SIM swap attacks were reported by several members of the crypto community in the US last week. This represents a wave of coordinated attacks on users.
What is SIM Swapping?
SIM swapping or SIM jacking is a common account take over (ATO) technique used by hackers who transfer the victim’s phone number to their own SIM card. Doing this helps hackers in resetting account passwords and completing 2-factor authentication for protected accounts. While such attacks have been commonplace for about 5 years, they have exploded in number since the cryptocurrency boom of 2017.
The number of such attacks was higher last year as recent efforts by law enforcement is helping identity hackers and bust their scheme. Interestingly, a new wave of SIM jacking started in the second half of May, with the number of such reports skyrocketing in the last week. ZDNet writer Catalin Zimpanu shared tweets from Twitter users who were victims of the SIM swap hack. One user Sean Coonce has admitted publicly to have lost over $100,000 worth of digital currency due to the SIM swap event.
How are some users managing to be safe?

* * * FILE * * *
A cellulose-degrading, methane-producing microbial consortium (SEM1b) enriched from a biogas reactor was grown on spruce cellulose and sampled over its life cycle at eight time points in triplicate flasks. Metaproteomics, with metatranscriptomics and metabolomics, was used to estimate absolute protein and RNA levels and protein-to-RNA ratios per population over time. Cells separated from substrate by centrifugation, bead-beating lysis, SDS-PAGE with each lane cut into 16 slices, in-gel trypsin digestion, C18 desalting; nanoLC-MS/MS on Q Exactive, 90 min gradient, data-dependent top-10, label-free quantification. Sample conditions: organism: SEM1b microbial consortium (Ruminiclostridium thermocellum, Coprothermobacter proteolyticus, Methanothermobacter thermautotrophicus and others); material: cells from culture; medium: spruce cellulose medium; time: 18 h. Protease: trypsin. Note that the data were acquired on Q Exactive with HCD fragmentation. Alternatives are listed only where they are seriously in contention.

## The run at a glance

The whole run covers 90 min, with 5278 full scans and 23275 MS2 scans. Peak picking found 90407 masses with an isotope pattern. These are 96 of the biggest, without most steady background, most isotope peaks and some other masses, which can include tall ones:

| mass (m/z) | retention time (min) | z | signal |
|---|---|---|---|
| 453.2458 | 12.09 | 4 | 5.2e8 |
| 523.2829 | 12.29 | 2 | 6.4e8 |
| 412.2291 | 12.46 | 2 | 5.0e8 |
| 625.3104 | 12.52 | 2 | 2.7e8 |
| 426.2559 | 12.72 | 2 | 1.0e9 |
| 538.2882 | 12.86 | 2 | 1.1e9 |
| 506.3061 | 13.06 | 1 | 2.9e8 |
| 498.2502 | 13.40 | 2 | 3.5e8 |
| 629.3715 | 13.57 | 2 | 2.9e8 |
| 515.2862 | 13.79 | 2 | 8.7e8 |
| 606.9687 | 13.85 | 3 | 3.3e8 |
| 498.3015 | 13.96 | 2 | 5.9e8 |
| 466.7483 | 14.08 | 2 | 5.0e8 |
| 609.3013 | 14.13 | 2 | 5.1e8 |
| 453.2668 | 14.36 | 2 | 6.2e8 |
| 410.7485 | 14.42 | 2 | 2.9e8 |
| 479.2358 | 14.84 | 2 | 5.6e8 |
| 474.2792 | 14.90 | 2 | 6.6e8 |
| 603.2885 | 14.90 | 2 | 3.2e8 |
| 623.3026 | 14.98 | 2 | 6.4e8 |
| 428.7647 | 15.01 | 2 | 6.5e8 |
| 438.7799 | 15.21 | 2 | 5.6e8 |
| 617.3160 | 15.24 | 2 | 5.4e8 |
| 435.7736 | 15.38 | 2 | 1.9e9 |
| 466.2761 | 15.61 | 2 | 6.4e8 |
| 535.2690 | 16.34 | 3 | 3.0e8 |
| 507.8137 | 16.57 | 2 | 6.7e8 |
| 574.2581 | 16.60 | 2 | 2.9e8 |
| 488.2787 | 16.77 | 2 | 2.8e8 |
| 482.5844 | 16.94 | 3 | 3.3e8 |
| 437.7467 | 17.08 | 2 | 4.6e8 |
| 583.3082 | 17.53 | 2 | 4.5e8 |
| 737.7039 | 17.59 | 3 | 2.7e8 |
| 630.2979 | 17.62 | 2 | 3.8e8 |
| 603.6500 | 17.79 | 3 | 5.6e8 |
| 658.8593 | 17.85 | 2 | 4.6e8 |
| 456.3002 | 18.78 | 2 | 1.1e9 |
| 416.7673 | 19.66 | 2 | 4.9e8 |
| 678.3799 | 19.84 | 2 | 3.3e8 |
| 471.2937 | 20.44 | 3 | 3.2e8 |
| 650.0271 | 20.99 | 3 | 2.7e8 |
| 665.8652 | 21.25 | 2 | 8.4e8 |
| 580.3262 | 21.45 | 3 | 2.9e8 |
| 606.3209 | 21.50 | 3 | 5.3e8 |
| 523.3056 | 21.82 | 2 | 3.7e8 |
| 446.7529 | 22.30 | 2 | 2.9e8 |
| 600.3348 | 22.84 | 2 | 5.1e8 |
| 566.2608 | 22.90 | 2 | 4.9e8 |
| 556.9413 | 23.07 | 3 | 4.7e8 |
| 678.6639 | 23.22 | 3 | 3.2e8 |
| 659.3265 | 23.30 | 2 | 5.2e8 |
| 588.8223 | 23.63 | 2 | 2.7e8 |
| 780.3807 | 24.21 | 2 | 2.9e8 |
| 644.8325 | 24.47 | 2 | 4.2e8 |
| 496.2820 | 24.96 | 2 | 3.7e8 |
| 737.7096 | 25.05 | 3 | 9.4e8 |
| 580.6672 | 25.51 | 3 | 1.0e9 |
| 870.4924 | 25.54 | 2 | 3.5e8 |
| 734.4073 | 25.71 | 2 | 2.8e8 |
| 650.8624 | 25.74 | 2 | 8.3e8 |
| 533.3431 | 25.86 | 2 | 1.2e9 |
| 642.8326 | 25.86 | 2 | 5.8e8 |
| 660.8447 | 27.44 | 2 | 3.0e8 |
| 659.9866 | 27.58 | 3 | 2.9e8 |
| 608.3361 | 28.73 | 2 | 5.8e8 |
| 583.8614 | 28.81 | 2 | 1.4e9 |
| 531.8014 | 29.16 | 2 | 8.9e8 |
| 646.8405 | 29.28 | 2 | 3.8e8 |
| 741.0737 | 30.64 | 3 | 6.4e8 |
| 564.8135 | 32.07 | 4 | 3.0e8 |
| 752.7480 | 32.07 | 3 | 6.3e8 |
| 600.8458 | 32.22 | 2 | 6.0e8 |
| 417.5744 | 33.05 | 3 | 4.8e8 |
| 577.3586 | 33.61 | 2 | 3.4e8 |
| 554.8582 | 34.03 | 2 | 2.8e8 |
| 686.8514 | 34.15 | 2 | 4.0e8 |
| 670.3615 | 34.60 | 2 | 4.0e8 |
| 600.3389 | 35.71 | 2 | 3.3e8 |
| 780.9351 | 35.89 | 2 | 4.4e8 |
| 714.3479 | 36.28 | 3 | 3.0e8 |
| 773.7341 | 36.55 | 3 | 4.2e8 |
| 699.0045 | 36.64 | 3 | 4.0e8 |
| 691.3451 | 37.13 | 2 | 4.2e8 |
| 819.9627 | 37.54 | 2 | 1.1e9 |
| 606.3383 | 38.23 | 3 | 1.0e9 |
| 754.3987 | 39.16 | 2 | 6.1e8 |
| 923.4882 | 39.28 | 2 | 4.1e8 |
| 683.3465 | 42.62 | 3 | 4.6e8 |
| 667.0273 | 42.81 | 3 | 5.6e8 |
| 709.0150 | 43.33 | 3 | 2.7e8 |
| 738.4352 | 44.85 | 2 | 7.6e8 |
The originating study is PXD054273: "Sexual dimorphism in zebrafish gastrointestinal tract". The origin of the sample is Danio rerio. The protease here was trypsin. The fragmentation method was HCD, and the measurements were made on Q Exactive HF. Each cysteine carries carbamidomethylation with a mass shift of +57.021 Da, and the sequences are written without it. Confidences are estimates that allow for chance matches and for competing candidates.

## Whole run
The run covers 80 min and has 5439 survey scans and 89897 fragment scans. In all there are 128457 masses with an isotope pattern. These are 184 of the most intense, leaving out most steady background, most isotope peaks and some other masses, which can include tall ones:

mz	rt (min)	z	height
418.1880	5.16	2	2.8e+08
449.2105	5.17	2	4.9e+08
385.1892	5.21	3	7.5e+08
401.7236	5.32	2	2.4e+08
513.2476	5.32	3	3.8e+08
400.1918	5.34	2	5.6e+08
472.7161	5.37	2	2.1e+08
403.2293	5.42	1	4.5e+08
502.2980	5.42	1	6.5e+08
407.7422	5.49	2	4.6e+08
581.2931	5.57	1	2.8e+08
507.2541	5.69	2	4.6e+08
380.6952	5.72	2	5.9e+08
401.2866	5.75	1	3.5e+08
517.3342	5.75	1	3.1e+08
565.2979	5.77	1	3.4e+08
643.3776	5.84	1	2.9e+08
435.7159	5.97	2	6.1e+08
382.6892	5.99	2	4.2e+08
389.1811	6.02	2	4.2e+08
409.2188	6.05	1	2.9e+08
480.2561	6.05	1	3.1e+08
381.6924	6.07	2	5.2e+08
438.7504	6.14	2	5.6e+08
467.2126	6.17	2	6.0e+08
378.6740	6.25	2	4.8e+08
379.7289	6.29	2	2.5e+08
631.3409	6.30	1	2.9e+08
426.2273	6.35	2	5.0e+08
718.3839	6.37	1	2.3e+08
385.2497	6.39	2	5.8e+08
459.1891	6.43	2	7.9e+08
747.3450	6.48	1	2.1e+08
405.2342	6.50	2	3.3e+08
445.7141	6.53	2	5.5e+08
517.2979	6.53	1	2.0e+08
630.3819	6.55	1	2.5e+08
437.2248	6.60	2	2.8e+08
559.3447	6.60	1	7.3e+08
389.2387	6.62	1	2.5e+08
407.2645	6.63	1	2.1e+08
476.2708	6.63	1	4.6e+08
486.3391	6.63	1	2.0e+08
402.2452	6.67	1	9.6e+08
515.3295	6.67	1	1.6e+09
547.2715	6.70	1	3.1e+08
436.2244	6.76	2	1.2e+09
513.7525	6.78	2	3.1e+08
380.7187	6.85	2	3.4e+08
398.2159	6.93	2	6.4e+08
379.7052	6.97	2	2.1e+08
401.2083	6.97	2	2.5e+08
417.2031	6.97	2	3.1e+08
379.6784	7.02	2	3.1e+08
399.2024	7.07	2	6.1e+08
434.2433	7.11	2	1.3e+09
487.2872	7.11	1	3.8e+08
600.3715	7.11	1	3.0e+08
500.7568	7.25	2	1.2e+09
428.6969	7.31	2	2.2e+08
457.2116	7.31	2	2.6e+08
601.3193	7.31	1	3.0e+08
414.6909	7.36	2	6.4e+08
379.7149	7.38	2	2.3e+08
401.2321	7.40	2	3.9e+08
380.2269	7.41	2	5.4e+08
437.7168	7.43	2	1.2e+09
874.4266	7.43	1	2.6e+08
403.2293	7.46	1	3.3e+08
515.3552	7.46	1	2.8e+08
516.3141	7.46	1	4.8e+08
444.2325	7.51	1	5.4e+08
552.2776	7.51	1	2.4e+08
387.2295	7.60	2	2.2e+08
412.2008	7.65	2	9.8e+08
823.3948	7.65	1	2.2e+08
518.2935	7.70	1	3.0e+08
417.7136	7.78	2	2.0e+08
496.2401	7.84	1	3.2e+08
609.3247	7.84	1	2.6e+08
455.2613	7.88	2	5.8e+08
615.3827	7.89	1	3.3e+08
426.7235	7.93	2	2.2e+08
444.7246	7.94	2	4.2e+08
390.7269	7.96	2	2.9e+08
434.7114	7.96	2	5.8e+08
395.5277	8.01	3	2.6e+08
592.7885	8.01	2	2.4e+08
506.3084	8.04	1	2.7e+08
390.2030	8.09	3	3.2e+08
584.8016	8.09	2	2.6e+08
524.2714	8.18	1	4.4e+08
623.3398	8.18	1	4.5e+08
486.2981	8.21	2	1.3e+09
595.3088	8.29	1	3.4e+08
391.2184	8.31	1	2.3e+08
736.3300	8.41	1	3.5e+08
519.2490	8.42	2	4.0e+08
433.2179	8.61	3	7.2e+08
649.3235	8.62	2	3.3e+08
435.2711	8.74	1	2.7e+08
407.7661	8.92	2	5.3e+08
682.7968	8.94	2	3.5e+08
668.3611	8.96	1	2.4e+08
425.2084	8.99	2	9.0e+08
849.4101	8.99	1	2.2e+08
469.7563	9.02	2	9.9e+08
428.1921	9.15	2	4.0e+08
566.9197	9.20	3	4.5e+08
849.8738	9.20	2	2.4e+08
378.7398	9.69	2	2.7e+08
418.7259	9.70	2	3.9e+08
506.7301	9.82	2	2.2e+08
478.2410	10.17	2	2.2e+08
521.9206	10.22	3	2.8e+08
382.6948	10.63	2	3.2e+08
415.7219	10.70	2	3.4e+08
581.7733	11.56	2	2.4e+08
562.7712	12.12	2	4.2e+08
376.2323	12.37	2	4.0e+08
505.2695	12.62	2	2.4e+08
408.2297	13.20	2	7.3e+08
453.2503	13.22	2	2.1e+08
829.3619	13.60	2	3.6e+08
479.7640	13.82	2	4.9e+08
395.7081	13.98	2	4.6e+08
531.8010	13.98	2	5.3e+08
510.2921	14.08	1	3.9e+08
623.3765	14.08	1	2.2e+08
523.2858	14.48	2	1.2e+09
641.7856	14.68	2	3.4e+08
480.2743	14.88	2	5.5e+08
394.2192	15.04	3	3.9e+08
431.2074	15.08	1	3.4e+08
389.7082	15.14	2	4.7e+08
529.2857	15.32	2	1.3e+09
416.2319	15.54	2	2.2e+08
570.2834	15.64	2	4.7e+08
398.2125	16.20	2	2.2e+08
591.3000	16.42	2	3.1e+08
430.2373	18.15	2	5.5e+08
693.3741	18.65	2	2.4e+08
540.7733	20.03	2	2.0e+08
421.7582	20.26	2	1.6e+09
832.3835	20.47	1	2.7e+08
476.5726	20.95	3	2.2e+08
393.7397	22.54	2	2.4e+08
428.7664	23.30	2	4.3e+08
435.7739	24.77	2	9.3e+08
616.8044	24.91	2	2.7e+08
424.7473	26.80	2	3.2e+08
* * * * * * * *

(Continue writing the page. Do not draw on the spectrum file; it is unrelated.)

In its report, ZDNet said that some victims of the attack have reported a loss of funds, but others have successfully avoided this issue by shifting to hardware security tokens. Typically, users received SMS-based 2FA to log into their accounts. Now hardware-based authentication apps are allowing users to remove the need for SIM-based verification altogether.
A victim stated that hackers quickly realized that they might not be able to get access to crypto exchange accounts. Therefore, they started targeting email and social media accounts. The victim’s Instagram account was hacked by malicious actors. Similar events were reported by other victims whose social accounts were hacked when attackers couldn’t get into their crypto exchange accounts.
The recent wave of attacks happened to have taken place in the last week and targeted customers based in the US only. Many users who reported the issue on Twitter were T-Mobile customers, but the attacks weren’t limited to the telecom providers. Some victims were AT&T customers as well. The company was involved in a several-million-dollar lawsuit by a victim of a similar hack.
SIM swap attackers don’t usually have a long way to go since there are too many logged events at the telecom operators. In most cases of such attacks, current or former employees of a mobile store are involved in the case.